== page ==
A majority of the performers travel around the country or just in the Northeast attending powwows throughout the year. Celtic Indian and headliner Arvel Bird plays music at roughly 160 events per year, said his wife Kimberly Bird.
"The natives honor the veterans and the warriors. It was not only appropriate but quite the honor to have that many veterans around and we saw quite few of them at the powwow last year," Kimberly said about last year's turnout. "The way events are run is a really big deal for us. Although I don't play, I still run the merchandise and food while we're there. This is one of the best run ones and promoted ones. Those all go together to make it a great event."
How to act
While the celebration focuses on Native Americans, all walks of life are welcome to attend the powwow. Kimberly said there are certain rules for the dancing circles, but to otherwise wear attire free from vanity and be courteous.
"None of us were alive back then, so we don't have anything in particular to be ashamed of," she said. "It's just a matter of respect. If I go to a church, I would dress modestly. The other thing is to ask a lot of questions of those natives. They're interested in sharing that part of the culture. They love educating people that aren't aware of it."
Head Man Dancer LeBeau is part of the Cheyenne River Sioux tribe from Eagle Butte, S.D., and the Taino tribe from Aguada, Puerto Rico. He sings with Mystic River singers and the Rez Dogs singers. He works as a police officer in Connecticut. LeBeau will be accompanied by his 20-year-old daughter and Head Woman Dancer, Kiana LeBeau, who is a part of the same tribes as her father, as well as the Niantic Pequot tribe. She is a jingle dress dancer, a teacher at a daycare, and she does shows at local schools and government facilities. Sixteen-year-old Sealani LeBeau, Head Junior Girl, will also perform as a jingle dress dancer.
LeBeau said his daughters grew up attending powwows and naturally fell into their titles.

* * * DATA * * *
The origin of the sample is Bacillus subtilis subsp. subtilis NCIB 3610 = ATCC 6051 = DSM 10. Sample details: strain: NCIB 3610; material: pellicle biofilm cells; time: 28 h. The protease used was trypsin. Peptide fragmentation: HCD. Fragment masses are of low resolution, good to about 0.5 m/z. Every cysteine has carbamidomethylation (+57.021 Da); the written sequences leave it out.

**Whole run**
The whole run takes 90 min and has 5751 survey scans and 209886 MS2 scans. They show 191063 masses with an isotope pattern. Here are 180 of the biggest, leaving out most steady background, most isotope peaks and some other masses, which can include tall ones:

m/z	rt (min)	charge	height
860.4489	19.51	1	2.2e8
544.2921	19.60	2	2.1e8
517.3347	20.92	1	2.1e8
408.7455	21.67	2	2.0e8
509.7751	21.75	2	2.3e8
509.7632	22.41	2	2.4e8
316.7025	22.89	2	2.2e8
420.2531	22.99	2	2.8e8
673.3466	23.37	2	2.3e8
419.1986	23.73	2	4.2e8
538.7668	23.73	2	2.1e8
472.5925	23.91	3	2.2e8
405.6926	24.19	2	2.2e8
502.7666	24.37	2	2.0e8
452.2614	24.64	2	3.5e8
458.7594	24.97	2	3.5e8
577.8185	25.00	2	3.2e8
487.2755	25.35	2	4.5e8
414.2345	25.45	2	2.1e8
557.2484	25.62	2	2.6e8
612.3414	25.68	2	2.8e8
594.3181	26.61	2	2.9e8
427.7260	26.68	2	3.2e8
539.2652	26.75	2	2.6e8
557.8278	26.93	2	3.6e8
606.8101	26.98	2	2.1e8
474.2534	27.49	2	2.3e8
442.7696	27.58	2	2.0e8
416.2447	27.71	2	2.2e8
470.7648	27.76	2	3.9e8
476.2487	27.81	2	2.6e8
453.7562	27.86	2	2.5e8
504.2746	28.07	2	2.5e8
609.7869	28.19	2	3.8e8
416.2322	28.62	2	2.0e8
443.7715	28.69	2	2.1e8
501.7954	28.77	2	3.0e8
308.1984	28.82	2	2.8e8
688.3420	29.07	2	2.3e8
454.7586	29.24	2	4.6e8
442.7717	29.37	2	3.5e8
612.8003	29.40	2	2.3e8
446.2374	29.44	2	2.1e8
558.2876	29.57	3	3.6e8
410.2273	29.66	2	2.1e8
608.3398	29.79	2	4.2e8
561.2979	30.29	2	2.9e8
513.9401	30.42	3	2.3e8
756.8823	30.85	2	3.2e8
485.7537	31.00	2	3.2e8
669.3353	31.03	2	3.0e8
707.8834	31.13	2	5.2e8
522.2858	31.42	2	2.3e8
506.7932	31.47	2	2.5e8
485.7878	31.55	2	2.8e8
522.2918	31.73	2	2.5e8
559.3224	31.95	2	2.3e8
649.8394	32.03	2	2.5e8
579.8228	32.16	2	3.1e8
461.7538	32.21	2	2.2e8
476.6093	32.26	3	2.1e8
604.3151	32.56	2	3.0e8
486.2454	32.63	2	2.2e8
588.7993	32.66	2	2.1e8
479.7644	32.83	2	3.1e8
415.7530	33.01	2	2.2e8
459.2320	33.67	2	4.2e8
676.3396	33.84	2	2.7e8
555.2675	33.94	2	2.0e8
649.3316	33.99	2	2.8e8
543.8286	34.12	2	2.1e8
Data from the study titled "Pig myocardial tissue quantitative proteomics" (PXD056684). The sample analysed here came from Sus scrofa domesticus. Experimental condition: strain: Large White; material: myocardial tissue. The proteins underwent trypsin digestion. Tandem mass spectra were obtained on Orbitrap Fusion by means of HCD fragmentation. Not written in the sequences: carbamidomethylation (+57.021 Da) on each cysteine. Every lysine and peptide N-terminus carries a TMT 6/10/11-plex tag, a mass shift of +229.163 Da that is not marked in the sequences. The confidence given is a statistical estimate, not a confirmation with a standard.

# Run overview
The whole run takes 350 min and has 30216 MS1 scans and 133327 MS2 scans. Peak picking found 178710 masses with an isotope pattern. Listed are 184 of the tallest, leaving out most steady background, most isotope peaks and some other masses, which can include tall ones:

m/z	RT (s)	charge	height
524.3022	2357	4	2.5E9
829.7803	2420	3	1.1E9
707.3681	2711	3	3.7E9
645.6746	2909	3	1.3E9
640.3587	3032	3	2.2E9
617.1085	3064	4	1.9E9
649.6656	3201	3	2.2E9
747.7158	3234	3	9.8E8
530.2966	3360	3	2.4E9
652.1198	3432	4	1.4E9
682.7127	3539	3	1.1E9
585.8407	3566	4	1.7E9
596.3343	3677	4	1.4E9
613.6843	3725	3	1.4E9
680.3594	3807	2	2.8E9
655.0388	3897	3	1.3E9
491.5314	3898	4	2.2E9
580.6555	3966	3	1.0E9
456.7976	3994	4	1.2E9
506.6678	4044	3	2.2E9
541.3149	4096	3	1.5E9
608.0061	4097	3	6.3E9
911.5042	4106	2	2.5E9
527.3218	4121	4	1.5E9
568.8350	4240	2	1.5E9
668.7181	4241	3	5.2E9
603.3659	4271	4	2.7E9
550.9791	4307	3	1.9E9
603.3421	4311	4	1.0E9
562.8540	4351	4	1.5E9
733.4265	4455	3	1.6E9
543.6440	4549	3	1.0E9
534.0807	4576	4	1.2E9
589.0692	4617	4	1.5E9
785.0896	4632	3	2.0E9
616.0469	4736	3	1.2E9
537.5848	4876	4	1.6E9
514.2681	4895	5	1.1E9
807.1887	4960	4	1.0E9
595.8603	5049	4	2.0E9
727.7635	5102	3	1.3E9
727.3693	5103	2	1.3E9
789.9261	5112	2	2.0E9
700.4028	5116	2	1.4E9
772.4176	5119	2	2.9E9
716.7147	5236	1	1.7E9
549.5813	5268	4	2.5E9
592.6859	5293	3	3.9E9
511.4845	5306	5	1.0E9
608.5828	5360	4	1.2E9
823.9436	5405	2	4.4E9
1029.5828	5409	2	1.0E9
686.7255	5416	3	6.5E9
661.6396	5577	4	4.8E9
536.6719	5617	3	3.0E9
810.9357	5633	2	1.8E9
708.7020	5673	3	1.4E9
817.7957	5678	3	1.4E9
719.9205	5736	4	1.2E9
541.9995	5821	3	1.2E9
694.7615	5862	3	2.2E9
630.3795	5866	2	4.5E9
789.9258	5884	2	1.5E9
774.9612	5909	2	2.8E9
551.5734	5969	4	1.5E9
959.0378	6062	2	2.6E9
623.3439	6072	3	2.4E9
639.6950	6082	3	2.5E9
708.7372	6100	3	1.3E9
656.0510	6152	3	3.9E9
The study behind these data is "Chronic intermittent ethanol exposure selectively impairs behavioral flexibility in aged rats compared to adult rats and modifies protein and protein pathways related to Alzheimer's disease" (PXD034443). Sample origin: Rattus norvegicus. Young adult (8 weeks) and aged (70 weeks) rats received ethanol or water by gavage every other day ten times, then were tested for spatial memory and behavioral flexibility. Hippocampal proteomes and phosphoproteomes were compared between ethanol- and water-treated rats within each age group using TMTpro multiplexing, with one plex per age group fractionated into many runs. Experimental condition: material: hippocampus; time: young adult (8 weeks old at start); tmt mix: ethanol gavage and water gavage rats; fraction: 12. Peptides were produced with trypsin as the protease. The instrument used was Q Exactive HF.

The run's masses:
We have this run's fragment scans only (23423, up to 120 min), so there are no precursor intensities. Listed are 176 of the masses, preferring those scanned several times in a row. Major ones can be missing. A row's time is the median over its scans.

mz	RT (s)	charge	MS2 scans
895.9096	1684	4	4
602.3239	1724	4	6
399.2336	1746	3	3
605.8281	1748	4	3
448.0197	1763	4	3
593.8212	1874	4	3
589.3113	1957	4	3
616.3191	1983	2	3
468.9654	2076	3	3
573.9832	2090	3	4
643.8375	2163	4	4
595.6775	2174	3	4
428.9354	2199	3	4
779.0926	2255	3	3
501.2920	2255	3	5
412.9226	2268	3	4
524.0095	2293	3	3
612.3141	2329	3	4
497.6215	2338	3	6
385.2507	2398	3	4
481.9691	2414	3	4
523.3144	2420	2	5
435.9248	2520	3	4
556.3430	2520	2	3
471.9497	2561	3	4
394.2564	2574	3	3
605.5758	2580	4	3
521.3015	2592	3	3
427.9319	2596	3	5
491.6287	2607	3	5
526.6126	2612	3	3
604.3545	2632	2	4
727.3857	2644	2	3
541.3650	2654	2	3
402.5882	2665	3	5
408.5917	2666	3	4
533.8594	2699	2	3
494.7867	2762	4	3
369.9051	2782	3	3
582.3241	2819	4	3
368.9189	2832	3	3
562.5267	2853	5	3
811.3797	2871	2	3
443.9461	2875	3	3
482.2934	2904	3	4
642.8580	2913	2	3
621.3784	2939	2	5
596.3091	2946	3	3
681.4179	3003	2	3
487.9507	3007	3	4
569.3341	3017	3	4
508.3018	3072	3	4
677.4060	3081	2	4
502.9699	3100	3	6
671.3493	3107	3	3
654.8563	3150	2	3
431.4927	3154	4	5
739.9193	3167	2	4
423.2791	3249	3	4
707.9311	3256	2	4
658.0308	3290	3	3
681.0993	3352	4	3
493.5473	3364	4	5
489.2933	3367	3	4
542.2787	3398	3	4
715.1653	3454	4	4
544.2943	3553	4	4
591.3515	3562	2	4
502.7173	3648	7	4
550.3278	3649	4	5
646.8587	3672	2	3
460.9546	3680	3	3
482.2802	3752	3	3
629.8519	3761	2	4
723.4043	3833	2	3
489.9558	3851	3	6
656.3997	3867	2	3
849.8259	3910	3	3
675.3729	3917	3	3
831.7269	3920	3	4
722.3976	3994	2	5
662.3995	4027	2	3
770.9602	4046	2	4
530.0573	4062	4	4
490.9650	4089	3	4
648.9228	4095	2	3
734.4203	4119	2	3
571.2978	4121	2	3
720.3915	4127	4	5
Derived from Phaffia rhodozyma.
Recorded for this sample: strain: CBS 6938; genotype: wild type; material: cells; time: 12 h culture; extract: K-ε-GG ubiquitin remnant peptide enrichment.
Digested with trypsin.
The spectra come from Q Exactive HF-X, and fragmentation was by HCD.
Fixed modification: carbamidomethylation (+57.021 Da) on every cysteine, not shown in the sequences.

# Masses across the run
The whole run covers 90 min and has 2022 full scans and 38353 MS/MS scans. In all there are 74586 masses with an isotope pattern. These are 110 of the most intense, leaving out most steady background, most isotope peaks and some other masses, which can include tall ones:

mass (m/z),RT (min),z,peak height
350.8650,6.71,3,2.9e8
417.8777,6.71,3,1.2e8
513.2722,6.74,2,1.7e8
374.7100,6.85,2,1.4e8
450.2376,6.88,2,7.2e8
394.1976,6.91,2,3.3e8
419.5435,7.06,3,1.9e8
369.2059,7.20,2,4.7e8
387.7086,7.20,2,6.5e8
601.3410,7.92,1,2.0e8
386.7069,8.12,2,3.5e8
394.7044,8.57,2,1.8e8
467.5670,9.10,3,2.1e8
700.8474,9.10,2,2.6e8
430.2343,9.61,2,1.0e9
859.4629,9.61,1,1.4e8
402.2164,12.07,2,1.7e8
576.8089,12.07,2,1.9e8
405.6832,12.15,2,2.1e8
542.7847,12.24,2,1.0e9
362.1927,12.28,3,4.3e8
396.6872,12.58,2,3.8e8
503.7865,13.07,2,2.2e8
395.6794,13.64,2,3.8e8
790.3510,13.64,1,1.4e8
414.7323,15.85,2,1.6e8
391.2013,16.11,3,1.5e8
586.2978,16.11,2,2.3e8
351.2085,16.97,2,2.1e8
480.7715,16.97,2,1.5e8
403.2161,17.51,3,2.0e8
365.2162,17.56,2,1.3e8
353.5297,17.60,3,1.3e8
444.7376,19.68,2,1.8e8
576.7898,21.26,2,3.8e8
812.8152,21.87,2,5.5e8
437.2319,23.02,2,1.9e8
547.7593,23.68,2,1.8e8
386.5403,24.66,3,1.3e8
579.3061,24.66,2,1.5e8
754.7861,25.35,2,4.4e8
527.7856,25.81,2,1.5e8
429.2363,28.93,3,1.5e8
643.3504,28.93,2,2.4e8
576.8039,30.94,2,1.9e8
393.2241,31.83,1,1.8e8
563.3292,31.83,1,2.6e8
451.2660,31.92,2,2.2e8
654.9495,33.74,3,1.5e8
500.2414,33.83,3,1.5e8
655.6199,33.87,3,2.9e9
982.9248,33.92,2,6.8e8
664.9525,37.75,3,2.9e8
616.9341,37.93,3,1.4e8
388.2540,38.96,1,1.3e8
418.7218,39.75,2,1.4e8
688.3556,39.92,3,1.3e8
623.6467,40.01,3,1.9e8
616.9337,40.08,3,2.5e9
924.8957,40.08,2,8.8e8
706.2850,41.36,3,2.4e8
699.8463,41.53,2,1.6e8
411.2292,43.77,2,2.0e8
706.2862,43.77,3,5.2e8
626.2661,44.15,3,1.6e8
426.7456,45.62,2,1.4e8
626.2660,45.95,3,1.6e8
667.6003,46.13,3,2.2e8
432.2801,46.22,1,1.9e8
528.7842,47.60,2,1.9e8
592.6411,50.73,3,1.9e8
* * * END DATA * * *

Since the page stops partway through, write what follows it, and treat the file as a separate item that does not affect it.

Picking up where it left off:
"As babies, we go to pow wows. When you're young, you watch and learn" he said.
Dancers are broken up into age brackets from infant to 6 years old, 7 to 12, 13 to 17, 18 to 41, and 50 and up.
Chris Sockalexis of the Penobscot Nation, and lead singer in Rez Dogs, also grew up with the culture and started performing in 1995. He first learned traditional songs, but later transitioned to powwow songs and drumming.
"Traditional ones are more ceremonial. It's the old traditional songs. Usually, they're sung solo and the powwow drum is a drum group with more contemporary songs," Sockalexis said.
He travels all over the Northeast for powwows, but has attended Rock, Rattle & Drum since its inception, just as LeBeau has.
LeBeau has been friends with Fidel Moreno for years and said he's educated enough on powwows to run a good event.
"I go so many years it's like family, so you see the same people and see kids grow up. I always go because they were always there for me in the beginning and I'm there for them now," LeBeau said. "Go to a powwow, enjoy and love it. It's beautiful to see where Americans come from. It's colorful, see what we eat and buy the food. It's also educational. We love sharing our stories. If you like America history, come to pow wows."
— Makayla-Courtney McGeeney can be reached at (802)-490-6471.